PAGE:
Over the years, I’ve seen a drastic increase in the number of conversations around the idea of resiliency. In leadership courses. On college campuses. In childhood education. Everyone wants the people in their lives and leadership to be resilient.
Our culture has become obsessed with resiliency. And when we as a culture obsess about something, we usually screw it up.
Take Daniel Goleman’s groundbreaking book, Emotional Intelligence, for example. The world went crazy over Goleman’s work. Everyone started trying to be emotionally intelligent.
But somewhere along the lines, emotional intelligence became synonymous with being nice.
“You hurt that person’s feelings,” I’ve heard someone say. “That wasn’t very emotionally intelligent.”
Emotional intelligence, however, has little to do with being nice or never hurting other people’s feelings.
Emotional intelligence means knowing how to manage yourself and others so what needs to be done gets done. Feelings are part of that, but not how most people think. Over time, our thinking around emotional intelligence has become less and less emotionally intelligent.
Just as a copy of a copy loses its clarity, ideas get copied and copied in culture until they lose their original helpfulness.
And this is what’s happening to the idea of resiliency.
“Look at how resilient I am. I’ve overcome so much,” I heard someone say.
On the surface, this sentiment is acceptable. It’s helpful to see yourself as capable and strong.
But, I propose the resiliency that matters most isn’t about what’s behind you.
It’s about what’s before you.
When asked this question, most people respond with some version of yes.
But if everyone is already resilient, why do we talk about it so much?
You likely know people who would say they’re resilient, even though you might say they aren’t. And, if they were asked if you are resilient, they might respond with “no” even though you might answer “yes.”
So, how do we handle the question, “Am I resilient?”
Here are three ideas to consider.
You can be resilient one moment and not the next. That means you can’t answer the question of resiliency with an overarching “yes” or “no.”
You can also be resilient in one area of your life and non-resilient in another. Because resiliency is less about who you are and more about what you choose to believe at that moment about yourself and the world.
For example, if you choose to believe something is the worst thing to ever happen to you… that all hope is lost, or that you’ll never get over it… At that moment, you’re not feeling very resilient.
But imagine you choose to think you can work through it, or that hard things help you get stronger, or that your attitude will determine how successfully you’ll navigate it. In that moment, you’re likely more resilient.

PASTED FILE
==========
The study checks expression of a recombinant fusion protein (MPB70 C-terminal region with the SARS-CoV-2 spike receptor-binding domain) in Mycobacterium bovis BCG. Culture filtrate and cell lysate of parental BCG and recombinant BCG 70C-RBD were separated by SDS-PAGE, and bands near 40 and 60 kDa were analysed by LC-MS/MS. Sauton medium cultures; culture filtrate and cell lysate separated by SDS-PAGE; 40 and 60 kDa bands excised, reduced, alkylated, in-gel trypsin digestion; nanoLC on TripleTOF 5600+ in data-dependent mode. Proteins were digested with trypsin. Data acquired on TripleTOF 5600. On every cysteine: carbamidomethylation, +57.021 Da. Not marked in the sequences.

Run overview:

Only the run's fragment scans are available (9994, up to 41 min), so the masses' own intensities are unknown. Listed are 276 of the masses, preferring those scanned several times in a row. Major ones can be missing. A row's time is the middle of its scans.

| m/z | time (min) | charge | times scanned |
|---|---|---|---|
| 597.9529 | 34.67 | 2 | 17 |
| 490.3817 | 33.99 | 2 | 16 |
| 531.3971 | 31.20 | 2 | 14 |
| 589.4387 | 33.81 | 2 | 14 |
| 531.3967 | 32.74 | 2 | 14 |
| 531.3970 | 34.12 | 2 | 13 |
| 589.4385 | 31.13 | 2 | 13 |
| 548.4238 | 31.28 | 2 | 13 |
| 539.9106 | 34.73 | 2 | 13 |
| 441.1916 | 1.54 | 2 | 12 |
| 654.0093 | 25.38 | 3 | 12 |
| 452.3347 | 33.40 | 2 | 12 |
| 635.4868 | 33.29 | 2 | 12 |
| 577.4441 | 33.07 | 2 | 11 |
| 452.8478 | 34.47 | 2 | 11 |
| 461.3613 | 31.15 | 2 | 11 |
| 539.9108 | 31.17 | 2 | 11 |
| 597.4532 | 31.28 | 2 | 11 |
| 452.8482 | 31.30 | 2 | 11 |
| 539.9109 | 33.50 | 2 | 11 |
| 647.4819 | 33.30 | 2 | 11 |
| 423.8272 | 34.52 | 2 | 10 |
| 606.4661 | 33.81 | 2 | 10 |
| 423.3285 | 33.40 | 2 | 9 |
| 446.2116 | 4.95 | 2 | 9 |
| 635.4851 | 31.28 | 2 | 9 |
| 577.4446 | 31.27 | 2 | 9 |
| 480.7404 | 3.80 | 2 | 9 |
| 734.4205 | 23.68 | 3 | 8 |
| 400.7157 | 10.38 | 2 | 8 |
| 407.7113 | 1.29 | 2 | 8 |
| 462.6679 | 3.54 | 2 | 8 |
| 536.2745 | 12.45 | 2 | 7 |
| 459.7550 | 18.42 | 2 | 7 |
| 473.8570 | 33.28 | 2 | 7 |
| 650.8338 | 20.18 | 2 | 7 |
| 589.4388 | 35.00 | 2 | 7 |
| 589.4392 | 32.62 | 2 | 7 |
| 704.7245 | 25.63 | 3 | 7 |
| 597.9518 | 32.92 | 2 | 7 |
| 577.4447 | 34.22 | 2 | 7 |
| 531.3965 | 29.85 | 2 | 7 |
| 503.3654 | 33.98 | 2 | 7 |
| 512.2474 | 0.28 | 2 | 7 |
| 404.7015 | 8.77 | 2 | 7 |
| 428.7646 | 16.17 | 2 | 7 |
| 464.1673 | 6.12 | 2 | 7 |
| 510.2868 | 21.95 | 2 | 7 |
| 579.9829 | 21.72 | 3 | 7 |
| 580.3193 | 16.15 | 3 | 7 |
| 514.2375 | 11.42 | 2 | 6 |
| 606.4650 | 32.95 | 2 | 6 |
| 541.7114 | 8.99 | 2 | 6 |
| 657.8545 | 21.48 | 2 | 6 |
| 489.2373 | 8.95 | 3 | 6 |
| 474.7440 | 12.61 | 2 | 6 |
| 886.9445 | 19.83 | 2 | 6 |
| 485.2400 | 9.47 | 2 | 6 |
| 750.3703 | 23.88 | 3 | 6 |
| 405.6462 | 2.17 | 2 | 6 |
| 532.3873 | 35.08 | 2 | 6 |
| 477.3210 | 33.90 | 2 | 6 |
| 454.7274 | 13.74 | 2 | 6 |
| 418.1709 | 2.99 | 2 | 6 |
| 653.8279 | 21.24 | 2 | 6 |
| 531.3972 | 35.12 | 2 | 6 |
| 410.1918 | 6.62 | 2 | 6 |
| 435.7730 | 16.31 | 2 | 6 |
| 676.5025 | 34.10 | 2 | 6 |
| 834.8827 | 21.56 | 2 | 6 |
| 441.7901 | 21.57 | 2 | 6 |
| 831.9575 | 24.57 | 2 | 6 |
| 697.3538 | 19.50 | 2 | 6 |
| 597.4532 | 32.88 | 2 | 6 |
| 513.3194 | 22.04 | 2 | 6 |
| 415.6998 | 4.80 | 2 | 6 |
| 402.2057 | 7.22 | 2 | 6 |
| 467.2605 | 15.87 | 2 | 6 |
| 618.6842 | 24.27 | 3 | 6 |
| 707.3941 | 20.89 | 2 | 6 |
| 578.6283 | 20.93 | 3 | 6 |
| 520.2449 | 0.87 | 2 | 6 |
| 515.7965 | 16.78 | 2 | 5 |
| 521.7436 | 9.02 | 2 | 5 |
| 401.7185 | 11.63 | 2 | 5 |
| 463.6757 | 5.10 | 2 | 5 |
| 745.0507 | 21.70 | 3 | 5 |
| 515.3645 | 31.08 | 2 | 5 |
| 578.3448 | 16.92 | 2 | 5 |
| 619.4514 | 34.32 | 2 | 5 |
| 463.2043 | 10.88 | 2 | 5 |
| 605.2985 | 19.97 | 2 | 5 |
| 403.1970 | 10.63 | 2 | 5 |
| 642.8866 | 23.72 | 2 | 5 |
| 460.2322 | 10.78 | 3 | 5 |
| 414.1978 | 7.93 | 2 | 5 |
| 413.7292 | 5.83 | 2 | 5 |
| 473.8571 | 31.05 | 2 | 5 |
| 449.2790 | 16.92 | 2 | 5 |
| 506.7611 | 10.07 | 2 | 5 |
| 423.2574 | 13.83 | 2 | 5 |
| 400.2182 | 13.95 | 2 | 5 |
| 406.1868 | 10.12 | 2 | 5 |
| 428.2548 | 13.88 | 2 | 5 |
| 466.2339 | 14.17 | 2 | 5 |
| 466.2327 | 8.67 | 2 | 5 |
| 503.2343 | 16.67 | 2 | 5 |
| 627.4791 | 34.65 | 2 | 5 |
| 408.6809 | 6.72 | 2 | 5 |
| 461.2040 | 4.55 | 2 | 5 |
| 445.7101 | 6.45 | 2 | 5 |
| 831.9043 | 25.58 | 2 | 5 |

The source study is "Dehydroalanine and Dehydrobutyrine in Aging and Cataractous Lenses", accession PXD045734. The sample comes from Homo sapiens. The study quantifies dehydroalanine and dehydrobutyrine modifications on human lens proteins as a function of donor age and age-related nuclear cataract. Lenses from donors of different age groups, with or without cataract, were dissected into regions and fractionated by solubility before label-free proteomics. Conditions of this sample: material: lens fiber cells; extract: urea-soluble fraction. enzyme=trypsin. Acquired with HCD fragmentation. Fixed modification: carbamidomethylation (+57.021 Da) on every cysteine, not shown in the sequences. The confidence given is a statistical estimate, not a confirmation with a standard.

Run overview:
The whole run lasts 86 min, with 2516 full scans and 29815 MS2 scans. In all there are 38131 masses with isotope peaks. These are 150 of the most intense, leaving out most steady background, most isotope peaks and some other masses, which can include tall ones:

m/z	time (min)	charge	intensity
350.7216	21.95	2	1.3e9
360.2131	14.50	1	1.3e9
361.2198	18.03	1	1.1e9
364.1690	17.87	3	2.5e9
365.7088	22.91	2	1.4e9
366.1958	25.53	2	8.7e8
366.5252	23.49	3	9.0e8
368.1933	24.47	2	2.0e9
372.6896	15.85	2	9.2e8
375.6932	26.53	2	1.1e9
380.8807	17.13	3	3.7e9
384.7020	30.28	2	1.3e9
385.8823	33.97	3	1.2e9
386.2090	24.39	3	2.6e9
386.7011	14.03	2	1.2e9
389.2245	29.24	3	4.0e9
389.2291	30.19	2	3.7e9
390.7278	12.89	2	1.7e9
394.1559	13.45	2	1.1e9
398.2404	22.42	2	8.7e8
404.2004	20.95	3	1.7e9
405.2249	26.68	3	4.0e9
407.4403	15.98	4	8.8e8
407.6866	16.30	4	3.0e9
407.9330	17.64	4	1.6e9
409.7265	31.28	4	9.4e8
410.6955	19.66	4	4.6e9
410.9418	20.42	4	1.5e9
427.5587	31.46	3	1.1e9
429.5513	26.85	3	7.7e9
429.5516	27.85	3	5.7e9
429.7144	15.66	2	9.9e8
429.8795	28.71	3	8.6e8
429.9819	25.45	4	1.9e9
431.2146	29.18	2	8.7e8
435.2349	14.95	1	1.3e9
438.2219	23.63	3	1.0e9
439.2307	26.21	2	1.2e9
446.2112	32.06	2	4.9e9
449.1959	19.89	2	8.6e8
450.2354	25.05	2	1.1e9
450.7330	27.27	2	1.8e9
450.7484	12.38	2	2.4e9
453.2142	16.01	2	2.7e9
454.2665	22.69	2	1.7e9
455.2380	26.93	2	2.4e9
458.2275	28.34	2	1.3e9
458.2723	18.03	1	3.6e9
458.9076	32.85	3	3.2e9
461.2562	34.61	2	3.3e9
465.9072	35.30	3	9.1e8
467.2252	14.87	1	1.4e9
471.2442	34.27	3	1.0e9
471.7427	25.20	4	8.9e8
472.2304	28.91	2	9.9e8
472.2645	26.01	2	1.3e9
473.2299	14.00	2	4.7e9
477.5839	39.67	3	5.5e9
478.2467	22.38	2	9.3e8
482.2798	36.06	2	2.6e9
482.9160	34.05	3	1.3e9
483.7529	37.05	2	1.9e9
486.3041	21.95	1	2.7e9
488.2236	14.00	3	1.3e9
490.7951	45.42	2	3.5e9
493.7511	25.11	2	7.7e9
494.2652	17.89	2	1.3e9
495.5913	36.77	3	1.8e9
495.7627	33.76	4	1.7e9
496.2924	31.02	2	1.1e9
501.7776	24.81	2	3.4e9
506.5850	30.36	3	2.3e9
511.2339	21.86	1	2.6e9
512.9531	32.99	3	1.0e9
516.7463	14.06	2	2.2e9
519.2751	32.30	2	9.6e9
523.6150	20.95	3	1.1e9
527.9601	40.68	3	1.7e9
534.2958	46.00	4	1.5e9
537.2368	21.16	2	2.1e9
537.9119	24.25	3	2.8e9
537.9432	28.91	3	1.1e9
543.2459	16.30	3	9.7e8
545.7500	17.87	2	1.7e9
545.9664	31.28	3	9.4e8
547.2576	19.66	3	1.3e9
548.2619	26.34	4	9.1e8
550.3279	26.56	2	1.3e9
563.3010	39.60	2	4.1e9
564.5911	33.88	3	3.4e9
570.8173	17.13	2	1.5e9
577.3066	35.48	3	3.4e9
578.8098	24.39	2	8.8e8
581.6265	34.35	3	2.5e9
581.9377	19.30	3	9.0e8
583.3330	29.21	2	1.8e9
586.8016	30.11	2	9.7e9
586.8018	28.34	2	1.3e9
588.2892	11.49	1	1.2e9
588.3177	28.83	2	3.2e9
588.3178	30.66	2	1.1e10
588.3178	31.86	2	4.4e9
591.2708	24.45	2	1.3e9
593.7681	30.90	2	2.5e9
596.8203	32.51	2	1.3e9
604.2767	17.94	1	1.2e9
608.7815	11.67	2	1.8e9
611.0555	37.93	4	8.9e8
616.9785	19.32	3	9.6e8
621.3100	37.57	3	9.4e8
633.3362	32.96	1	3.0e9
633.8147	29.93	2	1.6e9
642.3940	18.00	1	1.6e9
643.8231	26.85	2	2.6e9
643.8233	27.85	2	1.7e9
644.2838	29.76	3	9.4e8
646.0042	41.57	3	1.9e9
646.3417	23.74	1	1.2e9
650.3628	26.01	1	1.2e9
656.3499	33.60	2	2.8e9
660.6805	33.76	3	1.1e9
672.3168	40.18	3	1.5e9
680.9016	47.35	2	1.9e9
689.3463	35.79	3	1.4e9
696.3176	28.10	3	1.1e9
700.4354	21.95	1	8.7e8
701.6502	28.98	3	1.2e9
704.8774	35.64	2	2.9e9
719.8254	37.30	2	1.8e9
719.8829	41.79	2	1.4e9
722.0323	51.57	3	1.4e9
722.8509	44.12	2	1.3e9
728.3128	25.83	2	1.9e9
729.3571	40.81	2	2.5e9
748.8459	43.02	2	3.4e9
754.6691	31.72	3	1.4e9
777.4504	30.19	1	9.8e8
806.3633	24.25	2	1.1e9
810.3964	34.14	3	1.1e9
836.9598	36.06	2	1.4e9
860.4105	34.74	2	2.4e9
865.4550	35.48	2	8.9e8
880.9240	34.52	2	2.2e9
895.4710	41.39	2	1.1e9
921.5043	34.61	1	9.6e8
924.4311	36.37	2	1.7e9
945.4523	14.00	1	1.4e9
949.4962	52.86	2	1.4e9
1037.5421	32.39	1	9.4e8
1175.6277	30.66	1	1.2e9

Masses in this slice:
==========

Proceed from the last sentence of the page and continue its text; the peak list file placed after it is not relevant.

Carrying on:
So the question isn’t whether you’re resilient but whether you choose resiliency with today’s challenge.
The demands on our lives are constantly changing.
Consider the idea of strength as an example. If you ask someone, “Are you strong?,” an important response would be, “Strong enough to do what?”
Strong enough to lift a box? Sure.
Strong enough to lift a car? Doubtful.
Strong enough to lift a house? No. Not that strong.
It’s the same with resiliency. Are you resilient? The answer greatly depends on what you’re facing.
When your team sends you a contract bigger than you’re able to deliver on, you might believe, “We can do this!”
But if ten big contracts come in all at once, you might think, “We’re doomed.”
Regard resiliency as strength: Every person has some level of strength. The question is whether you have the level of strength needed to do what you want to do in your life.
Just as you don’t grow in strength by never lifting anything heavy, you don’t grow in resiliency by making your life easier.
The easier you try to make your life, the less resilient you’ll become.
Growing in resiliency requires developing the habit of strategically making parts of your life harder—on purpose. You can grow the mental muscles necessary to overcome obstacles by putting them in your own path.
This is why coaching is such a powerful resource for helping people grow in resiliency and creating resilient teams. A coach’s role is to meet regularly with you to guide you strategically and powerfully as you practice the discipline of resiliency. And they’re there to help you get back on track when you drift from a resilient mindset.
I recently interviewed Dan Leffelaar, head of Novus Global Sport, and his client Luke Schenn, a Stanley Cup-winning NHL player. We discussed how Dan helped Luke go from feeling unsure he wanted to play in the 2020–2021 season to becoming a key player in the Tampa Bay Lightning winning the Stanley Cup.
“When it comes to the best of the best, there aren’t huge differences in size and ability,” Luke said. “The biggest difference is mental. If your mental game is off during a game, no amount of size or ability will make up for that, and every second counts.”
Even hockey players can be resilient in one moment and not in the next. Their ability to manage that process makes all the difference.
Luke continued, “Working with Dan as my coach helped me keep my mindset sharp… so if I got in a funk, it only lasted for a moment rather than a month.”
We all need people in our lives to help us ask better questions about resiliency so we can get better answers that help us build our resiliency as we face the unknown challenges of tomorrow.
As Luke said, “In hockey, every second counts.”
The same is true for us.
And if we remember that, we’ll develop the resiliency we desperately need in times like these.